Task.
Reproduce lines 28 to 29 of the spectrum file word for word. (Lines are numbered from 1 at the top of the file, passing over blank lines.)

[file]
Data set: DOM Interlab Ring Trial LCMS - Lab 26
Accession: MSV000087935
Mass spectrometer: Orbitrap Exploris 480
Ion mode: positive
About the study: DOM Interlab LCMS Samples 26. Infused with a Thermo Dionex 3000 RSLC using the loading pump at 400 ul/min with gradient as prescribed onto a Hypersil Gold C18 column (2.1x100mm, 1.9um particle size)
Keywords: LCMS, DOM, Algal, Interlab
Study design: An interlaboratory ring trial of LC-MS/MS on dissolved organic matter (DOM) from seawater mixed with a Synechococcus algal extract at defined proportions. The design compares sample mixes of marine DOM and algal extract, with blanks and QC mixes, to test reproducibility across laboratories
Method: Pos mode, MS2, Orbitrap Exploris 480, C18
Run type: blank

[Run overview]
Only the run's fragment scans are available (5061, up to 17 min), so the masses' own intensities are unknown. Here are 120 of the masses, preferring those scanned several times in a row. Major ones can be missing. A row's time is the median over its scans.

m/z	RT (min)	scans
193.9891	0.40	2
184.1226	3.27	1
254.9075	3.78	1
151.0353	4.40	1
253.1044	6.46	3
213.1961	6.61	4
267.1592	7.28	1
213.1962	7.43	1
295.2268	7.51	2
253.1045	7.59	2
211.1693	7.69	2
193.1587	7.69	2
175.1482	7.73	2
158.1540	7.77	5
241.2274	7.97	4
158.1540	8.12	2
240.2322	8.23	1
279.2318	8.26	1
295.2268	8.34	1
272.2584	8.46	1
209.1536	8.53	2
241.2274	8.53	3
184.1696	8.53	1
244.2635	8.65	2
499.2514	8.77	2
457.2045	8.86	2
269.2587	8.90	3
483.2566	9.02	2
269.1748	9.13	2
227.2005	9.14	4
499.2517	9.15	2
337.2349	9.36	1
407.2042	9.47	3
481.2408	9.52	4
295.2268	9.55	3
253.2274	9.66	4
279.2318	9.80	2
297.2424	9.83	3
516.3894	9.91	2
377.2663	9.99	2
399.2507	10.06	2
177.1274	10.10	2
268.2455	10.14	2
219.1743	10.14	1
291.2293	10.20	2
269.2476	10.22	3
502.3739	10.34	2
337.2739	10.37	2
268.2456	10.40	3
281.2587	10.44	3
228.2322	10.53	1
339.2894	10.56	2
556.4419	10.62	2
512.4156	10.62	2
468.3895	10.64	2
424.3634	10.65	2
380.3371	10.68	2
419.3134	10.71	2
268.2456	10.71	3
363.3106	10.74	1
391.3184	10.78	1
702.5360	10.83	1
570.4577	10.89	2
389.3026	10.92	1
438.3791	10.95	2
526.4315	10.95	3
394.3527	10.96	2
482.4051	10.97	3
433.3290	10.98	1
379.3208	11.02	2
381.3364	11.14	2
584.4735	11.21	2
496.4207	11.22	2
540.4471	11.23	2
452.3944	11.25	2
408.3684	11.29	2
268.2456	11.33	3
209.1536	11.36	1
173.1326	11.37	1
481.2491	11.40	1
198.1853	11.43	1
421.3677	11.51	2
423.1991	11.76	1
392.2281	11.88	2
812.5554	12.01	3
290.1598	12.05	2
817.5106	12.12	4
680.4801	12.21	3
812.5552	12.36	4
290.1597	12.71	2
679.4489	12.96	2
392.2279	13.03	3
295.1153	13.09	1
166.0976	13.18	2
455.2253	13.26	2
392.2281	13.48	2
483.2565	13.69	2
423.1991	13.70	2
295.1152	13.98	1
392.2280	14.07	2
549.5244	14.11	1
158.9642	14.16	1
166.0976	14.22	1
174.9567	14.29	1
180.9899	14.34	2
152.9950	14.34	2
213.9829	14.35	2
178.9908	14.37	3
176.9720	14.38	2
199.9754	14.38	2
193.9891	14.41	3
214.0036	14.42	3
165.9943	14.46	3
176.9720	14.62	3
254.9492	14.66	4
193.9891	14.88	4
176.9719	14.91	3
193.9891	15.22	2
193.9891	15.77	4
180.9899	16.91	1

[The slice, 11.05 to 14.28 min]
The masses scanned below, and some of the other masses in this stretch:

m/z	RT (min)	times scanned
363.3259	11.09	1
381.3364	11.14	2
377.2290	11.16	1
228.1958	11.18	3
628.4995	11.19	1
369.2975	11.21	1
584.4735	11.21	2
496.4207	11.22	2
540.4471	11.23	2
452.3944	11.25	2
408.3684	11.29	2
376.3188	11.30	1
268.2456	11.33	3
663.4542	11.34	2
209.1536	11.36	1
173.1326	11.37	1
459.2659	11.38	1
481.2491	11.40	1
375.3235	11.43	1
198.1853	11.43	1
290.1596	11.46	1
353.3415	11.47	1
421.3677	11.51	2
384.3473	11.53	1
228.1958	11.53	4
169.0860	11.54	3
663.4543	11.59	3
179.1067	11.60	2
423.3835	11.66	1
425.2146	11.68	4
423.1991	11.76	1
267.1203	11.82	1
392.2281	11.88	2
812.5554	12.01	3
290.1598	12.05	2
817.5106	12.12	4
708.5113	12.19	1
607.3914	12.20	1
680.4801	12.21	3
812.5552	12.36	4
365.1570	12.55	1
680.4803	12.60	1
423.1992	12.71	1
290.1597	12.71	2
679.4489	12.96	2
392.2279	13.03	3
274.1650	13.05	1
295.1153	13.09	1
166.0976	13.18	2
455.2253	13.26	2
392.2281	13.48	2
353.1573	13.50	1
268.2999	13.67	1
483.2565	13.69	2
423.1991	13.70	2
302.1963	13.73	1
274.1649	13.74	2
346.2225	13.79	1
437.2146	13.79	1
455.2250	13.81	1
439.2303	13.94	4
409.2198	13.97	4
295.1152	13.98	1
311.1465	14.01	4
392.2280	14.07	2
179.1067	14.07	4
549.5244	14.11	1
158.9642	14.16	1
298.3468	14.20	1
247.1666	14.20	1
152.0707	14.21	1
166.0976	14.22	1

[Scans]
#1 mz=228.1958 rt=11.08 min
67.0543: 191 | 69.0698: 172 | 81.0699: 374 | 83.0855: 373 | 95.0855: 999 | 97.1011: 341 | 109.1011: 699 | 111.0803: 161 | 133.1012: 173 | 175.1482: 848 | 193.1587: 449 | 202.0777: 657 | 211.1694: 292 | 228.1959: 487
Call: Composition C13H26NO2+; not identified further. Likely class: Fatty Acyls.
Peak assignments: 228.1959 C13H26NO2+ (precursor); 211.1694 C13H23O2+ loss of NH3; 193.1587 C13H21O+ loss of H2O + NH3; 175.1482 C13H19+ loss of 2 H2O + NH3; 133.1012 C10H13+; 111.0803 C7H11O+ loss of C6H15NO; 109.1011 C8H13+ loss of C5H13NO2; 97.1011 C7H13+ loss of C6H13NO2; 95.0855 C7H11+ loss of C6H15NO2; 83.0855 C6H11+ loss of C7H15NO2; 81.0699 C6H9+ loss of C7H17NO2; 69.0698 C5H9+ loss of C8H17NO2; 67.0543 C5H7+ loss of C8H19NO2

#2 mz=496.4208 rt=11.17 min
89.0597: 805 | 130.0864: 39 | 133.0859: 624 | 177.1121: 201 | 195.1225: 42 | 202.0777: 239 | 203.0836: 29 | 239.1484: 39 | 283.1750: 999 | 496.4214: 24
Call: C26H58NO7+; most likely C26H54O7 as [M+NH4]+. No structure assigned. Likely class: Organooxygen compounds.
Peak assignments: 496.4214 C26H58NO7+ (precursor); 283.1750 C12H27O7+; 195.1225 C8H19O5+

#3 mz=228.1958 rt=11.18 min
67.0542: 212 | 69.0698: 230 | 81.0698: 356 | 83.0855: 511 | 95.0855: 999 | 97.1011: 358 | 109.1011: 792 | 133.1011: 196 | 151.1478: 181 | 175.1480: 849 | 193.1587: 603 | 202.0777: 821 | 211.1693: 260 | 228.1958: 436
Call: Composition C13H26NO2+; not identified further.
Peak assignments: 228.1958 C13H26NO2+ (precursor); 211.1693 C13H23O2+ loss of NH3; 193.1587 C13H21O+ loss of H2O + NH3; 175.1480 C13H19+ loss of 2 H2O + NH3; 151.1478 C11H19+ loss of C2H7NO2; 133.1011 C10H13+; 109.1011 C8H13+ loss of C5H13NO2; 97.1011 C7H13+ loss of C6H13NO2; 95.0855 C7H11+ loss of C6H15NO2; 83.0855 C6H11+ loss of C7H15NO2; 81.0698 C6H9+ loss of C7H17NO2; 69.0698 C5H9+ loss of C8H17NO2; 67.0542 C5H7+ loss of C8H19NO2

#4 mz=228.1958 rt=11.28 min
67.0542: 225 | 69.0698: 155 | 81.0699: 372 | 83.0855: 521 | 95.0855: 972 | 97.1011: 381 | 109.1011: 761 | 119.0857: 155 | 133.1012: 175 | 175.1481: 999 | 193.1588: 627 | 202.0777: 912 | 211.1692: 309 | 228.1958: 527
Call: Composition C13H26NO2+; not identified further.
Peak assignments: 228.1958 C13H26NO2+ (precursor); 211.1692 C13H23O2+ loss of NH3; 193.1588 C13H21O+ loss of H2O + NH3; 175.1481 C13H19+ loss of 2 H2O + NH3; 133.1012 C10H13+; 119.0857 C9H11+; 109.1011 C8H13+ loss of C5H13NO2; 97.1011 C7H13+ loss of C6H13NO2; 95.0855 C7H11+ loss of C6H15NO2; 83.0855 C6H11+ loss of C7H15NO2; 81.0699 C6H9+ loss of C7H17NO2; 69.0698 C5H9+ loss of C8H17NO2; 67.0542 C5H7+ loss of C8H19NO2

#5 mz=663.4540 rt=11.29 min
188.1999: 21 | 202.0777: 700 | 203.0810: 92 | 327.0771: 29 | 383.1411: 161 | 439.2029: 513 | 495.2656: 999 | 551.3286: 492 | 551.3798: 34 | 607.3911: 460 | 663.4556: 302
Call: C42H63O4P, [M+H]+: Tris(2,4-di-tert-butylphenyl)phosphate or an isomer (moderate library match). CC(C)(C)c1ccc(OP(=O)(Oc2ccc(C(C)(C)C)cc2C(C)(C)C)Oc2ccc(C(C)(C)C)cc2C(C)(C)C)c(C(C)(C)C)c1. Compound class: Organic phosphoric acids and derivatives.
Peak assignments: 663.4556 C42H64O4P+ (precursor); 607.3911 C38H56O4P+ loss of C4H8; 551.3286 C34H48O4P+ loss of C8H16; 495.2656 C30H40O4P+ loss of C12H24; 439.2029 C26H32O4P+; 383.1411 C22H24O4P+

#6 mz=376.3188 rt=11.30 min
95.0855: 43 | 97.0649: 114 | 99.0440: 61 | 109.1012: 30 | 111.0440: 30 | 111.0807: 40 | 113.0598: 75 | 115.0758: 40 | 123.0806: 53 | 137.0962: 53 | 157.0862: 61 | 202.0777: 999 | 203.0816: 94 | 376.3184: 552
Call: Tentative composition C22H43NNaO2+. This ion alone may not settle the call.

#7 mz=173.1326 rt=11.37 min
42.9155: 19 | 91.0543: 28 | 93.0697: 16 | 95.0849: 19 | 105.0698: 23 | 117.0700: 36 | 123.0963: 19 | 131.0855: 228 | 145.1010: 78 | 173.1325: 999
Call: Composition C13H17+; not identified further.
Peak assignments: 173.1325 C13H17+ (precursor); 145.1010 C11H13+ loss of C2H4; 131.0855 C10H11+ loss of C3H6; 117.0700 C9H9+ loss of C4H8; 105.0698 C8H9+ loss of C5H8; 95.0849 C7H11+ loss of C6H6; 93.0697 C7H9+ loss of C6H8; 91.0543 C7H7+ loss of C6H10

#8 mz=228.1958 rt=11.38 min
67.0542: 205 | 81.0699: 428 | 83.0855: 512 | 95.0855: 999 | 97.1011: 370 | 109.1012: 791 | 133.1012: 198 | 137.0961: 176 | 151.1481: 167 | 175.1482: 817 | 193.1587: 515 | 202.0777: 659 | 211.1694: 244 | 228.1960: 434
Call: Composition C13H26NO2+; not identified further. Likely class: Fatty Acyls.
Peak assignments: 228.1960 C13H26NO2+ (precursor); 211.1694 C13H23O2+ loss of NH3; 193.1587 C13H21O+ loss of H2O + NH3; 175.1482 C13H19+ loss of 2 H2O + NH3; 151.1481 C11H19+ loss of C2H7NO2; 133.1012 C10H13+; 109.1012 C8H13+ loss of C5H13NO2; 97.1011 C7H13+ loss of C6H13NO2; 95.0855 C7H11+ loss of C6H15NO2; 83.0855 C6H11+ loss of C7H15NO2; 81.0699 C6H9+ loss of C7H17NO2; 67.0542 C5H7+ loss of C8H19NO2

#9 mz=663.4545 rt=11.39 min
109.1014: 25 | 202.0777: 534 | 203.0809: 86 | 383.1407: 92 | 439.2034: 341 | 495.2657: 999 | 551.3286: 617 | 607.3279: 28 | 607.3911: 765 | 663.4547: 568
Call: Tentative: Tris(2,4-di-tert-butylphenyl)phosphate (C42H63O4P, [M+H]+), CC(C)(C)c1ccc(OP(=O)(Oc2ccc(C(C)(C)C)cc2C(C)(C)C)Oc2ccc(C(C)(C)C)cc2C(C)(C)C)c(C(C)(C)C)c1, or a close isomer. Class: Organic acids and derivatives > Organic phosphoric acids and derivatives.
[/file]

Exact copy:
158.1540	8.12	2
240.2322	8.23	1